In Fanny, A Mansfield Park Story, Henry Crawford gets that same opportunity. In his case, he was not taught religious principles as a child, like Mr. Darcy was. Instead, a clergyman confronts Henry for his selfishness. This parson points out that Henry is pursuing Fanny and making her miserable. He is not showing love to her at all, but only loving himself. After many discussions, Henry has a revelation. He writes, “Till that moment, I never knew myself.” (Yes, that’s a familiar line!) He identifies his own “selfish, cold-hearted, vanity” and says he was a “selfish being” all his life. True enough, if you look at how he treated Maria and Julia.
Henry tells Fanny, “Where, previously, I had every confidence of eventually winning you, I now despaired of ever being capable of even improving your opinion of me. Pain and helplessness followed, and it was these feelings – my own genuine suffering – which enabled me, at last, to see the pain I had caused others.”
Henry changes his behavior and begins to show love in self-sacrificial ways. It reminds me of what Darcy did for Elizabeth after his own change of heart. Seeing Henry’s actions, Fanny begins to think that “his repentance seemed genuine.” Fanny considers that “He had a generous heart and a cheerful disposition. And now he had learned the value of serious reflection.” It takes time, though, and multiple misunderstandings, before she is convinced.
Meanwhile other changes have taken place for Edmund and Mary, but I’ll leave you to discover those in the book, and see how their story works itself out. Austen does indicate that a marriage between Edmund and Mary might have succeeded. She says that if they had married, Mary might have eventually adopted the opinions of a husband she respected and loved. As Fanny thinks in Logan’s novel, “Perhaps she [Mary] would learn better principles from Edmund as Fanny herself had done.” But that no doubt would have taken a long time, and doesn’t happen within the scope of this variation. Maria’s and Julia’s stories also follow possible new courses.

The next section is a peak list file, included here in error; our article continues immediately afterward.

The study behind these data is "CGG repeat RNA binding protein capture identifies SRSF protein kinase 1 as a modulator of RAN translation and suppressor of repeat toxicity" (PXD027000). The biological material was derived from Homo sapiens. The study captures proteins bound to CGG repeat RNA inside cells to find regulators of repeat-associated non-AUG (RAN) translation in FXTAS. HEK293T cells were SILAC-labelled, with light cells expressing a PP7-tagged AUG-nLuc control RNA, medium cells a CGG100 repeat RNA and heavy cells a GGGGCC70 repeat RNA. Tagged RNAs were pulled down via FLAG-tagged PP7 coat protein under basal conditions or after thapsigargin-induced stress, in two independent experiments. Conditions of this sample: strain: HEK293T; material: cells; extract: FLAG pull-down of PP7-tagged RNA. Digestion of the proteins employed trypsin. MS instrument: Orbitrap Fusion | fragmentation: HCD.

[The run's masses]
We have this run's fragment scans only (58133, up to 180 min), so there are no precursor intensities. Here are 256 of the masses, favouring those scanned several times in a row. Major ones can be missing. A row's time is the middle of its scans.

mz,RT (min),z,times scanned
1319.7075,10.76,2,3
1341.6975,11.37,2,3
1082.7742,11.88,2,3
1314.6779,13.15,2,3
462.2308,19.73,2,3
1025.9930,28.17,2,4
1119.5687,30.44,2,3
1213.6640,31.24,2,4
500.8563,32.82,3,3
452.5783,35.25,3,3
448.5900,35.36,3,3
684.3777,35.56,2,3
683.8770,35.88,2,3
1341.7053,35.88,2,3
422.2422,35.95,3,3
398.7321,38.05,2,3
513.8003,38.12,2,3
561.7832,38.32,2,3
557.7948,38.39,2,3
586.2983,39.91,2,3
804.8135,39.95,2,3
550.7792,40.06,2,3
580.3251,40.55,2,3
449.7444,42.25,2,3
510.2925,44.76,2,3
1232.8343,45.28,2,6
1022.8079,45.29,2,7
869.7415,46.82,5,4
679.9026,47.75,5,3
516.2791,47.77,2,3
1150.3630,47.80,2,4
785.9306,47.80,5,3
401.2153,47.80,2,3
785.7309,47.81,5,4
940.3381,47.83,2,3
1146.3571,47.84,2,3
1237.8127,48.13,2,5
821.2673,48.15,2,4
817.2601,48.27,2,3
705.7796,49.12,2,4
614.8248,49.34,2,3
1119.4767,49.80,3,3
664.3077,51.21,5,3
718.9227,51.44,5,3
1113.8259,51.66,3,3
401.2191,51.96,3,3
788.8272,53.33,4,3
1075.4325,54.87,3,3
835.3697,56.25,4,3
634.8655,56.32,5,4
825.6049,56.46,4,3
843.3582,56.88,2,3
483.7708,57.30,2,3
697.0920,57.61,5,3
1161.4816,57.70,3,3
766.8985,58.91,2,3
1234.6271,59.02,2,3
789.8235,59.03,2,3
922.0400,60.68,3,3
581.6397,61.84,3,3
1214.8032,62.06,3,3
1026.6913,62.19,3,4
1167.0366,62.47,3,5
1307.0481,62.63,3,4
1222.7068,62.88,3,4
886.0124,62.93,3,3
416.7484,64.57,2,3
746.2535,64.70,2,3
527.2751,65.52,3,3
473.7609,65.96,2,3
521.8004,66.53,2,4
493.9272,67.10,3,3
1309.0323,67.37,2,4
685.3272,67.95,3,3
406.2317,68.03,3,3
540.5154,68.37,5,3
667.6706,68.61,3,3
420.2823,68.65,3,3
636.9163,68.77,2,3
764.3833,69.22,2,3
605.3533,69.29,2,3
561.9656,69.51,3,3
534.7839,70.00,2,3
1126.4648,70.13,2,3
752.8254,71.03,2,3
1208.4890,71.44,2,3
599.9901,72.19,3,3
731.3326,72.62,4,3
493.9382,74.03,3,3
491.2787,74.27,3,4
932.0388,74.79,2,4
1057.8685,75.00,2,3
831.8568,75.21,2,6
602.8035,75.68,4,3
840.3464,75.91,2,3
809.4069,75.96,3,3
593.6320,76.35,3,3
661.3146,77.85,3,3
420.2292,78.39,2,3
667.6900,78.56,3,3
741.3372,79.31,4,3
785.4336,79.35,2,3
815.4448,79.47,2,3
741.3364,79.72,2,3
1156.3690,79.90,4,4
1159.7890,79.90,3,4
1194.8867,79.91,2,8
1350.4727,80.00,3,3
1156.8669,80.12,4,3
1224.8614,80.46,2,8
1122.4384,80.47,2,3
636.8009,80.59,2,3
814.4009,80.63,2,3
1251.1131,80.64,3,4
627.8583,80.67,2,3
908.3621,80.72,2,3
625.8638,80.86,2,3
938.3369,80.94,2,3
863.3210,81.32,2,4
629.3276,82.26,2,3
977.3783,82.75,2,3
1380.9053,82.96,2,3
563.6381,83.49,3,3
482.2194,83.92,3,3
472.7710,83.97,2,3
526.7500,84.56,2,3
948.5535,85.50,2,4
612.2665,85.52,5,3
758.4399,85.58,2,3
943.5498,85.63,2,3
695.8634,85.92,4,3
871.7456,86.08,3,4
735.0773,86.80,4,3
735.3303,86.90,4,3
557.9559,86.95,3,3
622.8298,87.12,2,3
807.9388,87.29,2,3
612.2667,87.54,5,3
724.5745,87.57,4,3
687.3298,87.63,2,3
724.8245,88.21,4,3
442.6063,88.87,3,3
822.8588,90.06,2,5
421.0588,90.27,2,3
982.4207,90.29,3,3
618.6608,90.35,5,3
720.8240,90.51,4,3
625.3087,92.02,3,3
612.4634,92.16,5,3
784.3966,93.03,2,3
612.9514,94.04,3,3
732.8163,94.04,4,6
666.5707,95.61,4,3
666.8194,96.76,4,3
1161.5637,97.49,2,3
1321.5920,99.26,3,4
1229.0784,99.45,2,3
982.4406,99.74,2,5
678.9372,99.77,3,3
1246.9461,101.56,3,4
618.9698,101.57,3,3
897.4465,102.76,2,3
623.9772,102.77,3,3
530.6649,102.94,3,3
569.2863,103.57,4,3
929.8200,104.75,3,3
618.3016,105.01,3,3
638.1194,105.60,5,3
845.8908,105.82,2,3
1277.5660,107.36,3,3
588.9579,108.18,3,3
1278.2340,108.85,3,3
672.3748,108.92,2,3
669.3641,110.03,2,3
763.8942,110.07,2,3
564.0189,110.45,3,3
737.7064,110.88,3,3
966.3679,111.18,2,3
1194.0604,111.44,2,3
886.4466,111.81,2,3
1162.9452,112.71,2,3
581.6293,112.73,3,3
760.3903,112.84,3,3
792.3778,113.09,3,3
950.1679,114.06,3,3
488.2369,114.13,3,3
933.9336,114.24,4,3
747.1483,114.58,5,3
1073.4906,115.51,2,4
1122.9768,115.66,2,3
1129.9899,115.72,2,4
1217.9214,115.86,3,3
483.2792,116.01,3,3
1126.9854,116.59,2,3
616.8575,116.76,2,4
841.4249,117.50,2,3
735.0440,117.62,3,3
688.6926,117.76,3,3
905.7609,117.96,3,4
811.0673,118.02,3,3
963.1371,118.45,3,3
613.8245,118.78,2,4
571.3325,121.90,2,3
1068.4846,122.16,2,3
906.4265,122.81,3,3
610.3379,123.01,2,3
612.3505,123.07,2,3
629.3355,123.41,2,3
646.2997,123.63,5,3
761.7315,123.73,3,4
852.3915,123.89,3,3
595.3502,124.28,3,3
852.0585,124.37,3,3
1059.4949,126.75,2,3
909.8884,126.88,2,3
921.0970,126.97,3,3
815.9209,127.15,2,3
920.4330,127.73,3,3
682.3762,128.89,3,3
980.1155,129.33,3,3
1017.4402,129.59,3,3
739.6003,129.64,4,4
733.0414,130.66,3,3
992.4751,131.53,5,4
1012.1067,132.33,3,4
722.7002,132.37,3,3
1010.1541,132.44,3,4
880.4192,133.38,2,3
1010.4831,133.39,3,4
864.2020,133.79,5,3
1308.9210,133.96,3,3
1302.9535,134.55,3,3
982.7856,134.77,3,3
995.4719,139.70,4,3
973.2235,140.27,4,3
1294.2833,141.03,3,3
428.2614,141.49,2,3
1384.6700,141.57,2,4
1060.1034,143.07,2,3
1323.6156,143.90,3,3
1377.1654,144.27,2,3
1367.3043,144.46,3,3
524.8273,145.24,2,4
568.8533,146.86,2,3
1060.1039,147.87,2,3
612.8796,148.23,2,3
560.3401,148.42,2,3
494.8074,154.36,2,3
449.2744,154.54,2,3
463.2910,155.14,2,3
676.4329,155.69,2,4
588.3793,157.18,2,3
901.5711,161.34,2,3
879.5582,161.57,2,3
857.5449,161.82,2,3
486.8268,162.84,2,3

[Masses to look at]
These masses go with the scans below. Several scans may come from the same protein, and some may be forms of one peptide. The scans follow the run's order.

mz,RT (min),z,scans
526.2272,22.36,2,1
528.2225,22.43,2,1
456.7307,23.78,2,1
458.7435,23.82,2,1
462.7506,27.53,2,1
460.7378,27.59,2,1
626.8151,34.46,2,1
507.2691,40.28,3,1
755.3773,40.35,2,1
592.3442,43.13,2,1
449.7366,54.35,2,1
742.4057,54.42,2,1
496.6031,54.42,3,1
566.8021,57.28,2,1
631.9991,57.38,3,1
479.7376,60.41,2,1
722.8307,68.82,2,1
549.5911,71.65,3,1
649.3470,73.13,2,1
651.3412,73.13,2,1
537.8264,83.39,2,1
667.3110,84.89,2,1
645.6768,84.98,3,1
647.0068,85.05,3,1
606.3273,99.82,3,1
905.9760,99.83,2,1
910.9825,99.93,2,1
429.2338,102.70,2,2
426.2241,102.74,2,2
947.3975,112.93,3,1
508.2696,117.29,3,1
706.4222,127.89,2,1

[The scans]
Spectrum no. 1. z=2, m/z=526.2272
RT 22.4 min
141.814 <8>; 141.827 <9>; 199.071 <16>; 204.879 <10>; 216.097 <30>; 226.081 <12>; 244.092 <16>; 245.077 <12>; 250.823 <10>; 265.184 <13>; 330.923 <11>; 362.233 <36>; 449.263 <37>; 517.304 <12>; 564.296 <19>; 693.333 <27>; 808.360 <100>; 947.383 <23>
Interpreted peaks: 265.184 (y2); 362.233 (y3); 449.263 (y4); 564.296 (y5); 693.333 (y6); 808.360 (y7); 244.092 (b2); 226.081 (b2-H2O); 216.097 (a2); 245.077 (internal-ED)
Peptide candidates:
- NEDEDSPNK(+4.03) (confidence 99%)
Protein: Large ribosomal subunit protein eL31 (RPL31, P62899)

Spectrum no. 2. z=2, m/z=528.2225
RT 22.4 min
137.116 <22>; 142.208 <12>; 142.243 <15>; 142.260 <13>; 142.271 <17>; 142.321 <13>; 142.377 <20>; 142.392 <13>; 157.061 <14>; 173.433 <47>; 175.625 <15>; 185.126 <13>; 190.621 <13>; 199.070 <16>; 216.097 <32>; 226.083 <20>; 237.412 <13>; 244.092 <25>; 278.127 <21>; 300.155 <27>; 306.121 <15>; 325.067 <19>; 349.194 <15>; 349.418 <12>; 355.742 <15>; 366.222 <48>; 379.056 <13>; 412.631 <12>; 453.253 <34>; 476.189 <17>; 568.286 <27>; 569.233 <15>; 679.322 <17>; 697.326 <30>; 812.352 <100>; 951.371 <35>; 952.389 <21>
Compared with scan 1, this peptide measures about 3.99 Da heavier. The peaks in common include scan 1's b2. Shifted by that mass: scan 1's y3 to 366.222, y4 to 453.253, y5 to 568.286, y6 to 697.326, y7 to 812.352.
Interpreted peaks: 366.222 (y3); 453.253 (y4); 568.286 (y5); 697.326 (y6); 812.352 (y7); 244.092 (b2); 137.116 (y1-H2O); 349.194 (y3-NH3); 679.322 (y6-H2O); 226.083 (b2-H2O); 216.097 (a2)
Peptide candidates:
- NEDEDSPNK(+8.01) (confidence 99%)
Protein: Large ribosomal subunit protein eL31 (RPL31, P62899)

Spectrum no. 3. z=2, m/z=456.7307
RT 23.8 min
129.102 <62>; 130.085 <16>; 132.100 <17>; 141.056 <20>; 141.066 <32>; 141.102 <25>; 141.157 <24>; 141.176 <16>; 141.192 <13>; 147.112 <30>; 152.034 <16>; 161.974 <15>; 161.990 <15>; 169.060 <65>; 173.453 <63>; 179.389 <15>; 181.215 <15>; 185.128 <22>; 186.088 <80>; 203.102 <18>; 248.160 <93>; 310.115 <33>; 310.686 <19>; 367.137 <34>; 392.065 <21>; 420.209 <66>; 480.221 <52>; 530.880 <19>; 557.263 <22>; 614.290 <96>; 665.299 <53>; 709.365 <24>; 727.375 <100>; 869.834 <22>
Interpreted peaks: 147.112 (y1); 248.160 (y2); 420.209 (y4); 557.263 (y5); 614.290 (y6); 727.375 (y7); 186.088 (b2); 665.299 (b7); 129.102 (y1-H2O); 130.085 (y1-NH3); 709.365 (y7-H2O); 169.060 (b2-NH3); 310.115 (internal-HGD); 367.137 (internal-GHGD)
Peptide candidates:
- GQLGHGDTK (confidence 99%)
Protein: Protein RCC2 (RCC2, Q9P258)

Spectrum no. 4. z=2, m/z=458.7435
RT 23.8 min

An Interview with Amelia Marie Logan
Here’s what the author has to say about the book:
What do you love about Jane Austen’s novels?
I love Austen’s wit and irony and her ability to capture true human nature. I love that she pokes fun at her characters and even at herself. I love that she recognized much of the unfairness towards women in her own society and promoted the idea of valuing women for their minds.
Why did you write this variation on Mansfield Park?
I wrote Fanny, a Mansfield Park Story to answer Austen’s suggestion at the end of Mansfield Park. I have never felt that Edmund deserved Fanny and I cannot forgive him for his willful blindness towards Mary Crawford’s faults. For the record, I don’t think Henry Crawford deserves her either, but Austen’s suggestion was that Henry could have deserved her and could have won her, so that’s what I wrote. (I would actually like to see Fanny end up with neither Henry nor Edmund and I’m working on a short story now exploring that possibility.) Edmund tells Fanny in Mansfield Park about Henry, “he will make you happy but you will make him everything,” and Fanny rightfully recoils at the idea. I did not want to write a story where Fanny changes Henry or he changes only for her. I felt he had to see the faults in his behavior and change it for his own sake in order to be worthy of Fanny.